3. 3. <ul><li>Position Papers </li></ul><ul><li>Regardless of the format you choose, your position papers should contain the following sections (it’s ok if you vary the titles and/or order of these sections, but you need to include them all): </li></ul><ul><ul><li>Introduction and thesis statement </li></ul></ul><ul><ul><li>Background information sufficient for the reader to understand the issue </li></ul></ul><ul><ul><li>2-5 arguments in support of thesis </li></ul></ul><ul><ul><li>Potential counterarguments and refutations of counterarguments. </li></ul></ul><ul><ul><li>Conclusion </li></ul></ul><ul><li>Each paper should cite at least twenty references per student on the team; half of these references should NOT be part of the required readings for the subject. </li></ul><ul><li>* References can include materials from peer-reviewed journals, books, industry and non-profit publications, newspapers and periodicals, and media websites, as appropriate. If you use web sources, carefully consider their relevance and reliability. </li></ul><ul><li>Each position paper should be roughly 2000 words per student. Also consider that: </li></ul><ul><ul><li>Teams composition will not change from PP1 to PP2 </li></ul></ul><ul><ul><li>The two position papers should be on different topics. The topics can be related, but not with significant source overlap </li></ul></ul><ul><ul><li>Each team should submit one copy of their Position Paper for marking, with a cover sheet containing all team members’ names. </li></ul></ul>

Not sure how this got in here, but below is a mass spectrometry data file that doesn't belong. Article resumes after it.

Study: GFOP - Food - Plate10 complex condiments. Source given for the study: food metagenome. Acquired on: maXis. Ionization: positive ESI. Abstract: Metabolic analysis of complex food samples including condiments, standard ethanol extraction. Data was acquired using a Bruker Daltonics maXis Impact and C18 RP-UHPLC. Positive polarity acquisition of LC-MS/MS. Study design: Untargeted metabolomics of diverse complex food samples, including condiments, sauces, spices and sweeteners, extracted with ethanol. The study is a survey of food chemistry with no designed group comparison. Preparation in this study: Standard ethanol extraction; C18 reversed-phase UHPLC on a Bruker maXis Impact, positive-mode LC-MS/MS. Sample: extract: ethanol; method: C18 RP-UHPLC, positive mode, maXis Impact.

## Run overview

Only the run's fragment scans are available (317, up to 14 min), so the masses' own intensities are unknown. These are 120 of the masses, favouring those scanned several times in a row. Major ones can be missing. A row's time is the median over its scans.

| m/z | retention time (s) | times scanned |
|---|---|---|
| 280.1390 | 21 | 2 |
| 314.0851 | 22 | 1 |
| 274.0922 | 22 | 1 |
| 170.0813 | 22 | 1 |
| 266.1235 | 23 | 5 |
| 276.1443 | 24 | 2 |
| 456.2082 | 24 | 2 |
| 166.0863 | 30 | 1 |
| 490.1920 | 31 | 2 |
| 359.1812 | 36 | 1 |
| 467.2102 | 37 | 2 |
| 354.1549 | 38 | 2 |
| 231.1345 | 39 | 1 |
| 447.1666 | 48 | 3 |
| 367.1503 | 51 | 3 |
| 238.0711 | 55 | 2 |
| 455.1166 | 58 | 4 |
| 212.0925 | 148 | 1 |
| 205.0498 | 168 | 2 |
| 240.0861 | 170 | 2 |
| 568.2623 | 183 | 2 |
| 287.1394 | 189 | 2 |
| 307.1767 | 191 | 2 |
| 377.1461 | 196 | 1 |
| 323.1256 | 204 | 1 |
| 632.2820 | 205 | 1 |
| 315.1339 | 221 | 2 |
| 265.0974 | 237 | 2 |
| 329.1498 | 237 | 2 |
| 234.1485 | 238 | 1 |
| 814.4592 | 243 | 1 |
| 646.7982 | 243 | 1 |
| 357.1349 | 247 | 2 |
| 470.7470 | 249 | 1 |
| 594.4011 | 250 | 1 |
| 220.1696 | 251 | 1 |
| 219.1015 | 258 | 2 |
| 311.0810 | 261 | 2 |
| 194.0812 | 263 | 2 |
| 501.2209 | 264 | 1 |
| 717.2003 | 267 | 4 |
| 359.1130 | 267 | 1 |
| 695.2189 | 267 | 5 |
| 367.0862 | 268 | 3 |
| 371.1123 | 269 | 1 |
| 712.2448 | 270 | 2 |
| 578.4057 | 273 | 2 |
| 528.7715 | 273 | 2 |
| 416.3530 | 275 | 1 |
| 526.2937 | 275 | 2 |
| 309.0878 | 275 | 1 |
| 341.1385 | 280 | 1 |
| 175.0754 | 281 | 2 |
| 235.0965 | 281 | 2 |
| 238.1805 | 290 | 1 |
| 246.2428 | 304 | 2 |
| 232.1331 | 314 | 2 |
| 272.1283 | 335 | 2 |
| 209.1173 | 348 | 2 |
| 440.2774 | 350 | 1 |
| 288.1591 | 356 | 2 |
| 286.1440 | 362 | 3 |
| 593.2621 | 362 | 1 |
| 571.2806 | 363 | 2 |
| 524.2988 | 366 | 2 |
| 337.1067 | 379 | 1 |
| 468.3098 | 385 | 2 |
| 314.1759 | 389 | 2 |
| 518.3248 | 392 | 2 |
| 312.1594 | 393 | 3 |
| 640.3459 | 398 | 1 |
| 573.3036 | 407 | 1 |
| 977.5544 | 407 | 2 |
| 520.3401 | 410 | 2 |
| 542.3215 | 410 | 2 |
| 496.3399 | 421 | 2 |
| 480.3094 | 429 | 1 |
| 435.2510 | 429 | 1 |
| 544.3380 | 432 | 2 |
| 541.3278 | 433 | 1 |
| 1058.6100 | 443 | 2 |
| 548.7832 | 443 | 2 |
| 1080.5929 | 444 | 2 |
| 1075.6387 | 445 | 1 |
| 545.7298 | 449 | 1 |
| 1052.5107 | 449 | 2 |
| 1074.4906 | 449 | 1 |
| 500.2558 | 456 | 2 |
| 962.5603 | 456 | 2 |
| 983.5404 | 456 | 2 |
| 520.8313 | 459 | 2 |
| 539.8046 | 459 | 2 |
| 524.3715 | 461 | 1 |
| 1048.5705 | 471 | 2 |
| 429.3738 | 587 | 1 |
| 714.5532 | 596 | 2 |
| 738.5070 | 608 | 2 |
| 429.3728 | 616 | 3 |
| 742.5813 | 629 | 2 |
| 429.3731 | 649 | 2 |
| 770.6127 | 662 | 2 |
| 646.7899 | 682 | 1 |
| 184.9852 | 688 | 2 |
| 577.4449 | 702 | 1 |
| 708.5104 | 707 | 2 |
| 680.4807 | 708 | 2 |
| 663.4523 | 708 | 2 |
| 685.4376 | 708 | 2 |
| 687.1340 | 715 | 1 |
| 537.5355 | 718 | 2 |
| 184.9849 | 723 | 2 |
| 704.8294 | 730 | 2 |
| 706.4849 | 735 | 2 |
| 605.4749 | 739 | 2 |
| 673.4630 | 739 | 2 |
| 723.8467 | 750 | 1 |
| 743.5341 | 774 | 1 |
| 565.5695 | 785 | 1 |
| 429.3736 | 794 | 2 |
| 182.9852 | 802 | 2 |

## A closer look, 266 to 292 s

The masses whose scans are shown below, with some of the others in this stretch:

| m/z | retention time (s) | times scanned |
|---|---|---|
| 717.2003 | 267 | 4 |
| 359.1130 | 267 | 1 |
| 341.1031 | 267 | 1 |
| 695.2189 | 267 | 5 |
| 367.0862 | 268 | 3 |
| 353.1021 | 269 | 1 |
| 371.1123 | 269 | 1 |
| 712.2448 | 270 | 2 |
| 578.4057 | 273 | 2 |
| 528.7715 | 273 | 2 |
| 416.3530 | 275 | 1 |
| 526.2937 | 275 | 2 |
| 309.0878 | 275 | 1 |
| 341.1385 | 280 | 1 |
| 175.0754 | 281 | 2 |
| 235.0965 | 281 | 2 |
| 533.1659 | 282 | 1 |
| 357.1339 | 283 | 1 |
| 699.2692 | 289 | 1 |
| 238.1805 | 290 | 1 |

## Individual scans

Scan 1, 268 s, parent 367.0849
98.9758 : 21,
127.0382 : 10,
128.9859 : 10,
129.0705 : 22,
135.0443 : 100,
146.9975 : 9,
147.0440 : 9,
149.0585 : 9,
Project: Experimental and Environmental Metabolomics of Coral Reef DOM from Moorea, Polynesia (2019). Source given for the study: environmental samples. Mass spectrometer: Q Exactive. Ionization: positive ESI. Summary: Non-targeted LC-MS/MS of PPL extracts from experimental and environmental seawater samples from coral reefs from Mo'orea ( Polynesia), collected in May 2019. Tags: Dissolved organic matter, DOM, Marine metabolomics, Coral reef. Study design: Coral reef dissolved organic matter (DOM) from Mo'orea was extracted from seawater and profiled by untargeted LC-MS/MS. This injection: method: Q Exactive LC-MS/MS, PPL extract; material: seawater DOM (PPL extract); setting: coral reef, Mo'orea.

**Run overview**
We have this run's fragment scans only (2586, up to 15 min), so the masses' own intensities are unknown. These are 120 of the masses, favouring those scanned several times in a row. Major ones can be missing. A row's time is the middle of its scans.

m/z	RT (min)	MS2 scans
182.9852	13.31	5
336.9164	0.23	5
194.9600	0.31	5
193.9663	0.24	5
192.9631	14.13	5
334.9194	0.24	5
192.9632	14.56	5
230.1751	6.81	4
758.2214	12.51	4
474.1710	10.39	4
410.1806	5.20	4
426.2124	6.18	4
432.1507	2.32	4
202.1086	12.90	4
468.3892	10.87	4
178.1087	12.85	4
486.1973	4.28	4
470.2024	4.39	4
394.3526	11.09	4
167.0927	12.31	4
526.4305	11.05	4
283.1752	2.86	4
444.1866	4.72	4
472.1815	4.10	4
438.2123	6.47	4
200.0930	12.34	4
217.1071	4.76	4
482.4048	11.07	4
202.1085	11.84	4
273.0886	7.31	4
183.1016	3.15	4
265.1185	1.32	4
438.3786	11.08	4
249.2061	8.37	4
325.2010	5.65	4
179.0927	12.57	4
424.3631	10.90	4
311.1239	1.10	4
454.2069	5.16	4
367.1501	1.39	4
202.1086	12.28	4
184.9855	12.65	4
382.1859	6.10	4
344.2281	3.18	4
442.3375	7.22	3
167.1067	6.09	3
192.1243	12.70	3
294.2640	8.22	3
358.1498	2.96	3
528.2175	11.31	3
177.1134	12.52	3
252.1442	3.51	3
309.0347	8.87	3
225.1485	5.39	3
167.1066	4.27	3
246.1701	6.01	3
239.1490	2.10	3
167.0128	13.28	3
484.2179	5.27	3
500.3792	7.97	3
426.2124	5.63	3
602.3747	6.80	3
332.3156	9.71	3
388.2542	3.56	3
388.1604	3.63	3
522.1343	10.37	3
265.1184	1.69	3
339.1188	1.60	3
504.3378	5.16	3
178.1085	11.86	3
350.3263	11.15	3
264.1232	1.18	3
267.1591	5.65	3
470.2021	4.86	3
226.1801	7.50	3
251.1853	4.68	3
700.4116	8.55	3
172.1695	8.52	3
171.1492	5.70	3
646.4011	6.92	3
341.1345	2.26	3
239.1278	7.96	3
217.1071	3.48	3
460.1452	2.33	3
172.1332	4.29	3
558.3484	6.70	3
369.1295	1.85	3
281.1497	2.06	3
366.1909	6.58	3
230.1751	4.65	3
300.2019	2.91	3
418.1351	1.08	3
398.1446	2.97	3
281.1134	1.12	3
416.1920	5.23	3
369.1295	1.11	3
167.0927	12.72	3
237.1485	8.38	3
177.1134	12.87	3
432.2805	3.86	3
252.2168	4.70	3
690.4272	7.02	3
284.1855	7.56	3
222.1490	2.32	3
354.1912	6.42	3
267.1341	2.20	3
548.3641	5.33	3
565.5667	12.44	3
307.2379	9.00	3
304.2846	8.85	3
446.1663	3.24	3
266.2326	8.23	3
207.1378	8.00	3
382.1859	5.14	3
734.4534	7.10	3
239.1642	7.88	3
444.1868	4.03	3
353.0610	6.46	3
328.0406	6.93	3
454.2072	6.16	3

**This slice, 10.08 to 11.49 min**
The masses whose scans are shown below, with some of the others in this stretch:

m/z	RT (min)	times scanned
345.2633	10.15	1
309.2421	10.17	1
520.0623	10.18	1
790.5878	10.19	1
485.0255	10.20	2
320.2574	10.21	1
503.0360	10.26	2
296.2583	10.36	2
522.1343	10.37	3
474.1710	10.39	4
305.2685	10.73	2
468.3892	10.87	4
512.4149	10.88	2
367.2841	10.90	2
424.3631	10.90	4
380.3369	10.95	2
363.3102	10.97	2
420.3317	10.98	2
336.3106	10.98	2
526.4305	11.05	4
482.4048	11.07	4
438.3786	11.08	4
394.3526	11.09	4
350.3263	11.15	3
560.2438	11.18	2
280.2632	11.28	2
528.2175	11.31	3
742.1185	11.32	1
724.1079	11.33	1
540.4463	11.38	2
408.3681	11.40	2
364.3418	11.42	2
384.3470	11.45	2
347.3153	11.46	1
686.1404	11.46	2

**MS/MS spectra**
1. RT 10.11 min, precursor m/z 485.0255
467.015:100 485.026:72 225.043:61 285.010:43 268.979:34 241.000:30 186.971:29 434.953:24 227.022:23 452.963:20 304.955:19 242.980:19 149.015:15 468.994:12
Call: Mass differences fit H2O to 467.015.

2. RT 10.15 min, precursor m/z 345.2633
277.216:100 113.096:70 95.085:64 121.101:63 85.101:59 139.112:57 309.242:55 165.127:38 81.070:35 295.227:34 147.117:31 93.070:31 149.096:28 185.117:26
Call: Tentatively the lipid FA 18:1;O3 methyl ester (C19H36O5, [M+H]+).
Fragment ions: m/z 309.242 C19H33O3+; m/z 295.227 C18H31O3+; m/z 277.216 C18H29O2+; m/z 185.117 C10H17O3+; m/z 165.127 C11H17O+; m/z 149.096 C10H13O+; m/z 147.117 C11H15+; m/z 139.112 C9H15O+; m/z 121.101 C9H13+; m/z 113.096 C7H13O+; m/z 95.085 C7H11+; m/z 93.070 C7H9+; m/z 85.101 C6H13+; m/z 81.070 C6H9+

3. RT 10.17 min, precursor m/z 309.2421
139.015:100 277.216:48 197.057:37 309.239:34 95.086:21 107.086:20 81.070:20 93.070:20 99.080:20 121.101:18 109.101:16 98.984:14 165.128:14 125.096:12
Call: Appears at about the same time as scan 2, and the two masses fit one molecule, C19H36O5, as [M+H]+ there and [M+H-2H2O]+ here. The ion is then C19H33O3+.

4. 4. Papers will be evaluated as follows: [20%] Thesis or Statement of Purpose. If your papers take a stand on an issue, then this stance should be clearly articulated. If your papers provide a critical analysis of a literature, then this should be clearly stated. [20%] Background. A brief overview of the issue is presented so that everyone reading the paper can understand. [20%] Sources. The main argument is positioned in the literature and framed by credible sources. Sources can be from media (newspapers, online aggregation sites, etc.), books, or peer-reviewed journals. Sources are appropriately cited during the presentation. [20%] Analysis. The main argument is positioned in the literature, logical, and potential refuting arguments are examined, if applicable. The writing shows in-depth exploration of the topic, and an attempt to acknowledge the major debates and competing positions surrounding an issue. [20%] Writing quality is consistent with English-language grammar rules. Ideas are organized logically.